I have used and evaluated no less than seventeen Android tuner applications and have found most of them wanting in one or more vital areas like accuracy, ease of use, clarity, and so on. However, there are a few exceptions which are well worth using and passing on. This short article covers my personal top five.
The best of the best tuning apps– Pitchlab Pro
Let me start with my all-time favourite guitar tuning application, PitchLab Pro. I have been using this application for two years and no matter what new apps I try out, I always come back to this one. It shows the name of the nearest note, the Hz reading of the note you are playing, and the difference in cents from perfect pitch. It also has visual cues to show when you are in tune and whether you have to tune up or down. It is very accurate and will also register notes a full octave higher than the open strings allowing you to check intonation at the 12th fret.
I seldom use the other screens available but here they are:
Stage Tuner: A large, clear tuning display, optimised for hands-free operation at a distance incorporating a true radial and waterfall strobe for fine-tuning accuracy and responsiveness.
Chord Matrix: Grid-based estimation display of common chord types (maj/min, maj7/min7, dom7/dim7), ideal for quickly determining chords for a tune.
Pitch Spectrogram: Scrolling display of live sound analysis, showing the perceived pitch of a wide range of sound types.
Tone Generator: An 8-octave, polyphonic keyboard display that enables you to play reference notes in the musical scale. Includes a selection of tone waveform types and the ability to quickly switch between single-note or multi-note mode.
Strobe Tuner: A true 6-band, multi-mode strobe display combined with a chromatic ribbon tuner for rapid and accurate instrument tuning.
Split Screen: Split the screen and use any two tuning views at the same time
The most useful app for tuning up new strings
The other tuner that I use from time to time, particularly when I am changing strings, is GuitarLab Tuner. This is an excellent application that has two unique features. Not only does it allow you to lock onto one particular string (6th String E in the illustration, but it displays arrows indicating how far you are from fine-tuning range. In the illustration, the arrows show that the note being played is way too low. If the note played was far too high then arrows would appear to the right of the display. This is a very useful application when fitting new strings. The other great feature is the ‘Smart’ mode which averages the inputs through the mic and applies an algorithm that displays a stable reading of the note you are playing. The note displayed does not therefore decay or waver as is common when tuning the higher strings. This mode is a little slow because of the computer processing required but it is quite useful.
An oldie but goodie tuning app reborn
A tuner that has been around for a long time is gStrings. It was replaced for a while with Waves tuner but it was then reworked from scratch and is now a very accurate and easy to use application. Two things I particularly like are the big analogue-type display, and the fact that it displays the Hz reading of the note you are playing as well as the frequency of the note you are trying to achieve. In the illustration, the note is D at 146.8 Hz shown just above the needle and the string being plucked is in a little too high at 147.1 Hz. This application also registers notes played at the 12th fret and so allows you to check your intonation.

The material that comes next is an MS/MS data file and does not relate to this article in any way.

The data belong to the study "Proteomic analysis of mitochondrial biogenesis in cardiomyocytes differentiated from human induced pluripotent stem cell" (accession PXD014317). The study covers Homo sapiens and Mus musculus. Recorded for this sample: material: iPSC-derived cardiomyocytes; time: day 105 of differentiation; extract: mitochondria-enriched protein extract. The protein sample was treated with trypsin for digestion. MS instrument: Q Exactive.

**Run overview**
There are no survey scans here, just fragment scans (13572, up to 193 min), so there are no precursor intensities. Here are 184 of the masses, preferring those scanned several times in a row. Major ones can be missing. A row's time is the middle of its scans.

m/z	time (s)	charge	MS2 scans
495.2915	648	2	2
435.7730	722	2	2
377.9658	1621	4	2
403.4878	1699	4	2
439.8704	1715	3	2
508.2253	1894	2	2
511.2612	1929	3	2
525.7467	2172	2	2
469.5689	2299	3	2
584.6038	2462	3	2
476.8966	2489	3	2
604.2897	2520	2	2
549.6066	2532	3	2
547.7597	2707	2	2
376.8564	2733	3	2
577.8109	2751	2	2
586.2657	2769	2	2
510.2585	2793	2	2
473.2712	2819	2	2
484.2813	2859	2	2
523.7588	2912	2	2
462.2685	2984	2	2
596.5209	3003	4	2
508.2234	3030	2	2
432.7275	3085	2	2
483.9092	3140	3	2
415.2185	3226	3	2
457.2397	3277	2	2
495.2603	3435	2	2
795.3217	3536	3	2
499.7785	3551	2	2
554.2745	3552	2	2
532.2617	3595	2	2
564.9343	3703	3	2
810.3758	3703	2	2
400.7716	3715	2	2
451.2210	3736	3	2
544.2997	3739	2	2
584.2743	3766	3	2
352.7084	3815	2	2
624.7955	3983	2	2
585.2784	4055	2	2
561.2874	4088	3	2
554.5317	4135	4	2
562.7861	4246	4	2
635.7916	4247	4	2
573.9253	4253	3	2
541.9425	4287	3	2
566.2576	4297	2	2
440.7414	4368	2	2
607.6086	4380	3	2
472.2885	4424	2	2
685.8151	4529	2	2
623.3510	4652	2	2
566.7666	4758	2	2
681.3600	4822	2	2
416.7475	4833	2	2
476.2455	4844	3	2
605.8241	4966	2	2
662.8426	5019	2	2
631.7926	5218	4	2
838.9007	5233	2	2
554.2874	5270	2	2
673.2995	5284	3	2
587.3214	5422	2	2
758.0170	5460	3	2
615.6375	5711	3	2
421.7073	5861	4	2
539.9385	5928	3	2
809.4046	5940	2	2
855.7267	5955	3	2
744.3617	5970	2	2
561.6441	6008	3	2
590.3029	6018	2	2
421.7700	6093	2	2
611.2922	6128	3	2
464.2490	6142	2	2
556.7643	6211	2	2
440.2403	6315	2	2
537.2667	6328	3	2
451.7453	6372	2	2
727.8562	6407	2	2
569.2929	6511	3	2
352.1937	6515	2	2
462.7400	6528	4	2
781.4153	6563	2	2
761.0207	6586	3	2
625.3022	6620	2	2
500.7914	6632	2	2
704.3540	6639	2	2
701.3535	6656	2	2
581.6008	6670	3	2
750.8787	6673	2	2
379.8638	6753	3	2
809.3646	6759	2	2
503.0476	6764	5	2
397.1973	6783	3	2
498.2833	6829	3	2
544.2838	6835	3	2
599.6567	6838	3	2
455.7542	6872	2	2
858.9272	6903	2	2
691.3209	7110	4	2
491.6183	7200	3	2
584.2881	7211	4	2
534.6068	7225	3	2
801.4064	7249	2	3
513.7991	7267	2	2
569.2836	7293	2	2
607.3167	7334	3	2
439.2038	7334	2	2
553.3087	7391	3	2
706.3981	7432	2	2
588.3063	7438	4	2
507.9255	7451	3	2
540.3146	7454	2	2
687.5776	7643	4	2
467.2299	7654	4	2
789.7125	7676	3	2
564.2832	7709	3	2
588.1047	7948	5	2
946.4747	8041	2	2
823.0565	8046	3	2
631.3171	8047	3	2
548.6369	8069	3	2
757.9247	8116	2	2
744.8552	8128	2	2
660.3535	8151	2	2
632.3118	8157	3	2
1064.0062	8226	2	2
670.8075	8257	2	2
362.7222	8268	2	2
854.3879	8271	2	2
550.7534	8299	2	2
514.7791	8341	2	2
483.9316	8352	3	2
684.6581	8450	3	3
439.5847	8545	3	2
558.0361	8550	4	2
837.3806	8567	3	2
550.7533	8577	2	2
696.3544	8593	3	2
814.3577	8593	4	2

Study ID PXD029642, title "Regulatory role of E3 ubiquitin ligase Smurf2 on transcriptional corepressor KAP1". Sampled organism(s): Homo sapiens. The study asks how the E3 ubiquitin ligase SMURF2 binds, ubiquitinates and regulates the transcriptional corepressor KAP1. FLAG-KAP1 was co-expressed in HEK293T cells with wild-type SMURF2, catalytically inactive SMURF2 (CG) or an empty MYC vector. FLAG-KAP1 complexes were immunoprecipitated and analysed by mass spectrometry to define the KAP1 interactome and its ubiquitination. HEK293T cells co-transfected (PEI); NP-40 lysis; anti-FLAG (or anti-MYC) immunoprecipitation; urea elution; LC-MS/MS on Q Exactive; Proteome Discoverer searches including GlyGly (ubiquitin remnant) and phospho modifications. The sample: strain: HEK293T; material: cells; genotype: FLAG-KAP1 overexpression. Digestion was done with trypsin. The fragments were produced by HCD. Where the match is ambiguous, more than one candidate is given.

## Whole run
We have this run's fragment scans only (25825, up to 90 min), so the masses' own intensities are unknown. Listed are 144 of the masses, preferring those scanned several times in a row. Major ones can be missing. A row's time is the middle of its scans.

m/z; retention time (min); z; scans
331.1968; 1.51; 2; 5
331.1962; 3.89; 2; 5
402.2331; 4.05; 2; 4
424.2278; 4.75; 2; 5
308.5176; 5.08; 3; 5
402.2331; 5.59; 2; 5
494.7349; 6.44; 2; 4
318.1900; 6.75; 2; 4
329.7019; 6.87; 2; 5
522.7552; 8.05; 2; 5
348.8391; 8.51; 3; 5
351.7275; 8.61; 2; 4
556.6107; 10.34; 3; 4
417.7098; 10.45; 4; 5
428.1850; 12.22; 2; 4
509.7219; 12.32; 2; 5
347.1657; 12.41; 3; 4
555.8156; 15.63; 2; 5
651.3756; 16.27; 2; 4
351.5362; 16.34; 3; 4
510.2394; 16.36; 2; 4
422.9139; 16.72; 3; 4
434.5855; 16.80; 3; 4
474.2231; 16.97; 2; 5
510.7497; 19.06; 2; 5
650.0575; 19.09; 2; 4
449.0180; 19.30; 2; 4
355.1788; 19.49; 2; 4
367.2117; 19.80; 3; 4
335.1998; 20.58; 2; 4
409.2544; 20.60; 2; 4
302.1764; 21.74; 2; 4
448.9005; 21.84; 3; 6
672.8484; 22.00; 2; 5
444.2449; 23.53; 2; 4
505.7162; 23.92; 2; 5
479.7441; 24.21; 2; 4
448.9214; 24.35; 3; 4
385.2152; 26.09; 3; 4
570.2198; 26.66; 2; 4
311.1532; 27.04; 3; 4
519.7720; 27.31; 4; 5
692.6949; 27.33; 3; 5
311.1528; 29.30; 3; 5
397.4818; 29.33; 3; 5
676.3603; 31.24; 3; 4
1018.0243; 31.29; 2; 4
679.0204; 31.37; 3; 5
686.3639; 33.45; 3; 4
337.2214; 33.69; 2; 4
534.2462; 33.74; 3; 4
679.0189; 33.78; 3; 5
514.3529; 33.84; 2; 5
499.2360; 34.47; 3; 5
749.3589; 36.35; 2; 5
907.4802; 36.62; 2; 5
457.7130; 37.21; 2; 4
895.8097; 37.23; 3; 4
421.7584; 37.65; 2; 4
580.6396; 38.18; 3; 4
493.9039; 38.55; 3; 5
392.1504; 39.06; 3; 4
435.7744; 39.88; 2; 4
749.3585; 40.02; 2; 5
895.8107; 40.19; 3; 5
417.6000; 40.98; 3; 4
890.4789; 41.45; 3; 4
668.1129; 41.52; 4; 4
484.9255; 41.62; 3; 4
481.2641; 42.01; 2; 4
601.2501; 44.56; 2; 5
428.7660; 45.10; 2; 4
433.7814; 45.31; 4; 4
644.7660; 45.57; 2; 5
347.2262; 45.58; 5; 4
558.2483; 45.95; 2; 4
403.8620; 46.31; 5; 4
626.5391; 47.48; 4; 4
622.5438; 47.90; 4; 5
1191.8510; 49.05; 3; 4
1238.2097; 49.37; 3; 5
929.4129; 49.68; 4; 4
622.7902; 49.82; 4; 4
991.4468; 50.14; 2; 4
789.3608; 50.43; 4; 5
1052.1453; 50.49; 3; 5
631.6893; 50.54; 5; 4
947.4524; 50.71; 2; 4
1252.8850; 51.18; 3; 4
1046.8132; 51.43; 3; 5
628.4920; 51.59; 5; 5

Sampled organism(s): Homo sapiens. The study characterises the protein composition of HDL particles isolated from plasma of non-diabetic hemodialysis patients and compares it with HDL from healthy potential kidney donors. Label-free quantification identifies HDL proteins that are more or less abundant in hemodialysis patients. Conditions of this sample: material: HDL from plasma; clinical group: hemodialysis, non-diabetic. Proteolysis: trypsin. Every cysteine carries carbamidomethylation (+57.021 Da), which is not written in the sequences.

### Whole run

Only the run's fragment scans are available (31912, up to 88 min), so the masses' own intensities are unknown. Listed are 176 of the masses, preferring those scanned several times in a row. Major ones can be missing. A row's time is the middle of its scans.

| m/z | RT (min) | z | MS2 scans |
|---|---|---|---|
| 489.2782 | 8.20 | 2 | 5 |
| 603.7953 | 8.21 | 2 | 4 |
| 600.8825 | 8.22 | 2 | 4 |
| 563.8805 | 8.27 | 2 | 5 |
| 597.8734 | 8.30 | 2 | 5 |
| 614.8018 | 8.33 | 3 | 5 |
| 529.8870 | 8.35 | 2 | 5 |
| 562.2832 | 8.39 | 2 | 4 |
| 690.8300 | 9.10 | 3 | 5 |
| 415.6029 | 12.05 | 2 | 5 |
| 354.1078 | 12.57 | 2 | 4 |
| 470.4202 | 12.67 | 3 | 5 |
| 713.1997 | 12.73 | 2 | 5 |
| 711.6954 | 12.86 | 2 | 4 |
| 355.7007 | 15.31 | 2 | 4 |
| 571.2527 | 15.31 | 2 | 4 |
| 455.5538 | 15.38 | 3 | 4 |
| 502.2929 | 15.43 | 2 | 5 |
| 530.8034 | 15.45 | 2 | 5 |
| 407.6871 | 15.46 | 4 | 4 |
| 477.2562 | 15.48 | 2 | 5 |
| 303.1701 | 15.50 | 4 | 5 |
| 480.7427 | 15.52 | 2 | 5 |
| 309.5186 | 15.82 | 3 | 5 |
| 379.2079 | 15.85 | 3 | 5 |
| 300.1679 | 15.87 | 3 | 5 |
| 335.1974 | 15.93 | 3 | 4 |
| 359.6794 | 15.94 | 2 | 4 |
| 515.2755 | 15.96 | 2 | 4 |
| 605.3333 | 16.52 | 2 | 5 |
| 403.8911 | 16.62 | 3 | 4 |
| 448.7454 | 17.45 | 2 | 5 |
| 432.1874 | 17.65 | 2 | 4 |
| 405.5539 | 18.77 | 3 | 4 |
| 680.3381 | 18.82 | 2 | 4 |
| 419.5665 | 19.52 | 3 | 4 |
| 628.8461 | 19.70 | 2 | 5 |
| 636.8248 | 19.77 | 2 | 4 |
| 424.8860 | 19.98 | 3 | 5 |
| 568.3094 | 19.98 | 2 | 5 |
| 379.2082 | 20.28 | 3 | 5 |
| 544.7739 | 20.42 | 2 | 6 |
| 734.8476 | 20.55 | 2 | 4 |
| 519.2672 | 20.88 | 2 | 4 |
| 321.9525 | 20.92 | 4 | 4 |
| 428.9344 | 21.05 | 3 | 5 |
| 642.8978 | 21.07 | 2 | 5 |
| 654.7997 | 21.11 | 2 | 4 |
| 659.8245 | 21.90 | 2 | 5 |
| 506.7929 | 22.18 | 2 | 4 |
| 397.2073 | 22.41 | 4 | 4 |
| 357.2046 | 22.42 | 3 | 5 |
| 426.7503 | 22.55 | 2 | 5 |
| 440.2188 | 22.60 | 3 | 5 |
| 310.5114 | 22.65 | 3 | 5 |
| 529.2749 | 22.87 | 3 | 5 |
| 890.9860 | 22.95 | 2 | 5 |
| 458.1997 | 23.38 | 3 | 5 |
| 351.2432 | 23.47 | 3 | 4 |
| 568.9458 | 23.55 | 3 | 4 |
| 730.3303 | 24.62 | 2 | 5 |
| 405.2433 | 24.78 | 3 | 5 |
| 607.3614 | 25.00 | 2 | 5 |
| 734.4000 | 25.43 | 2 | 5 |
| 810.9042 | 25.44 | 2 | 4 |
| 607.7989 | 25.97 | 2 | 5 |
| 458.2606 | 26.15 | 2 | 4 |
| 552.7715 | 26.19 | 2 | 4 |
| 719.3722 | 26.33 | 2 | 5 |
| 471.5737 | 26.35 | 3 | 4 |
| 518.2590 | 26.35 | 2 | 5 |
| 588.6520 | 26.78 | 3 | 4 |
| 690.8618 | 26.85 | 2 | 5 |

A quick and easy app for any tuning occasion
Another old favourite among guitarists is Guitar Tuna. This application has a big and clear display and both a visual and an audio signal when you are in tune. It is fast and accurate, and well suited to a quick tune-up on the fly. Like several other applications of this type, it includes a chord library and a metronome.
The display combines some helpful elements that make tuning a breez. However, its developers claim more for it than just simplicity of use. According to them, it contains ‘award winning audio technology:
• Built on the world’s most advanced audio recognition algorithm – the same technology powering Yousician
• Professional accuracy for advanced players
• Auto mode tuner (for super fast tuning, hands-free, string by string)’.
One for the sound engineers among us
One other tuning application that warrants a mention is TE Tuner. Its main screen is different to the usual analogue-type displays but does provide all the information needed to bring each string to pitch. It incorporates a metronome, but its main contribution is the display showing an analysis of frequency and harmonic energy, along with a scrolling waveform display. This is why TE in its name stands for ‘tonal energy’. I don’t find much use for this but it is available for those who want to take tuning to a more technical and detailed level.
The two I use over and over again
Every time I put new strings on a guitar, or retune after maintenance I use GuitarLab Tuner and almost every time I sit down to practice I use PitchLab Pro. I have always found these two apps to be accurate, easy to use, and very helpful… and no, I am not sponsored by the developers.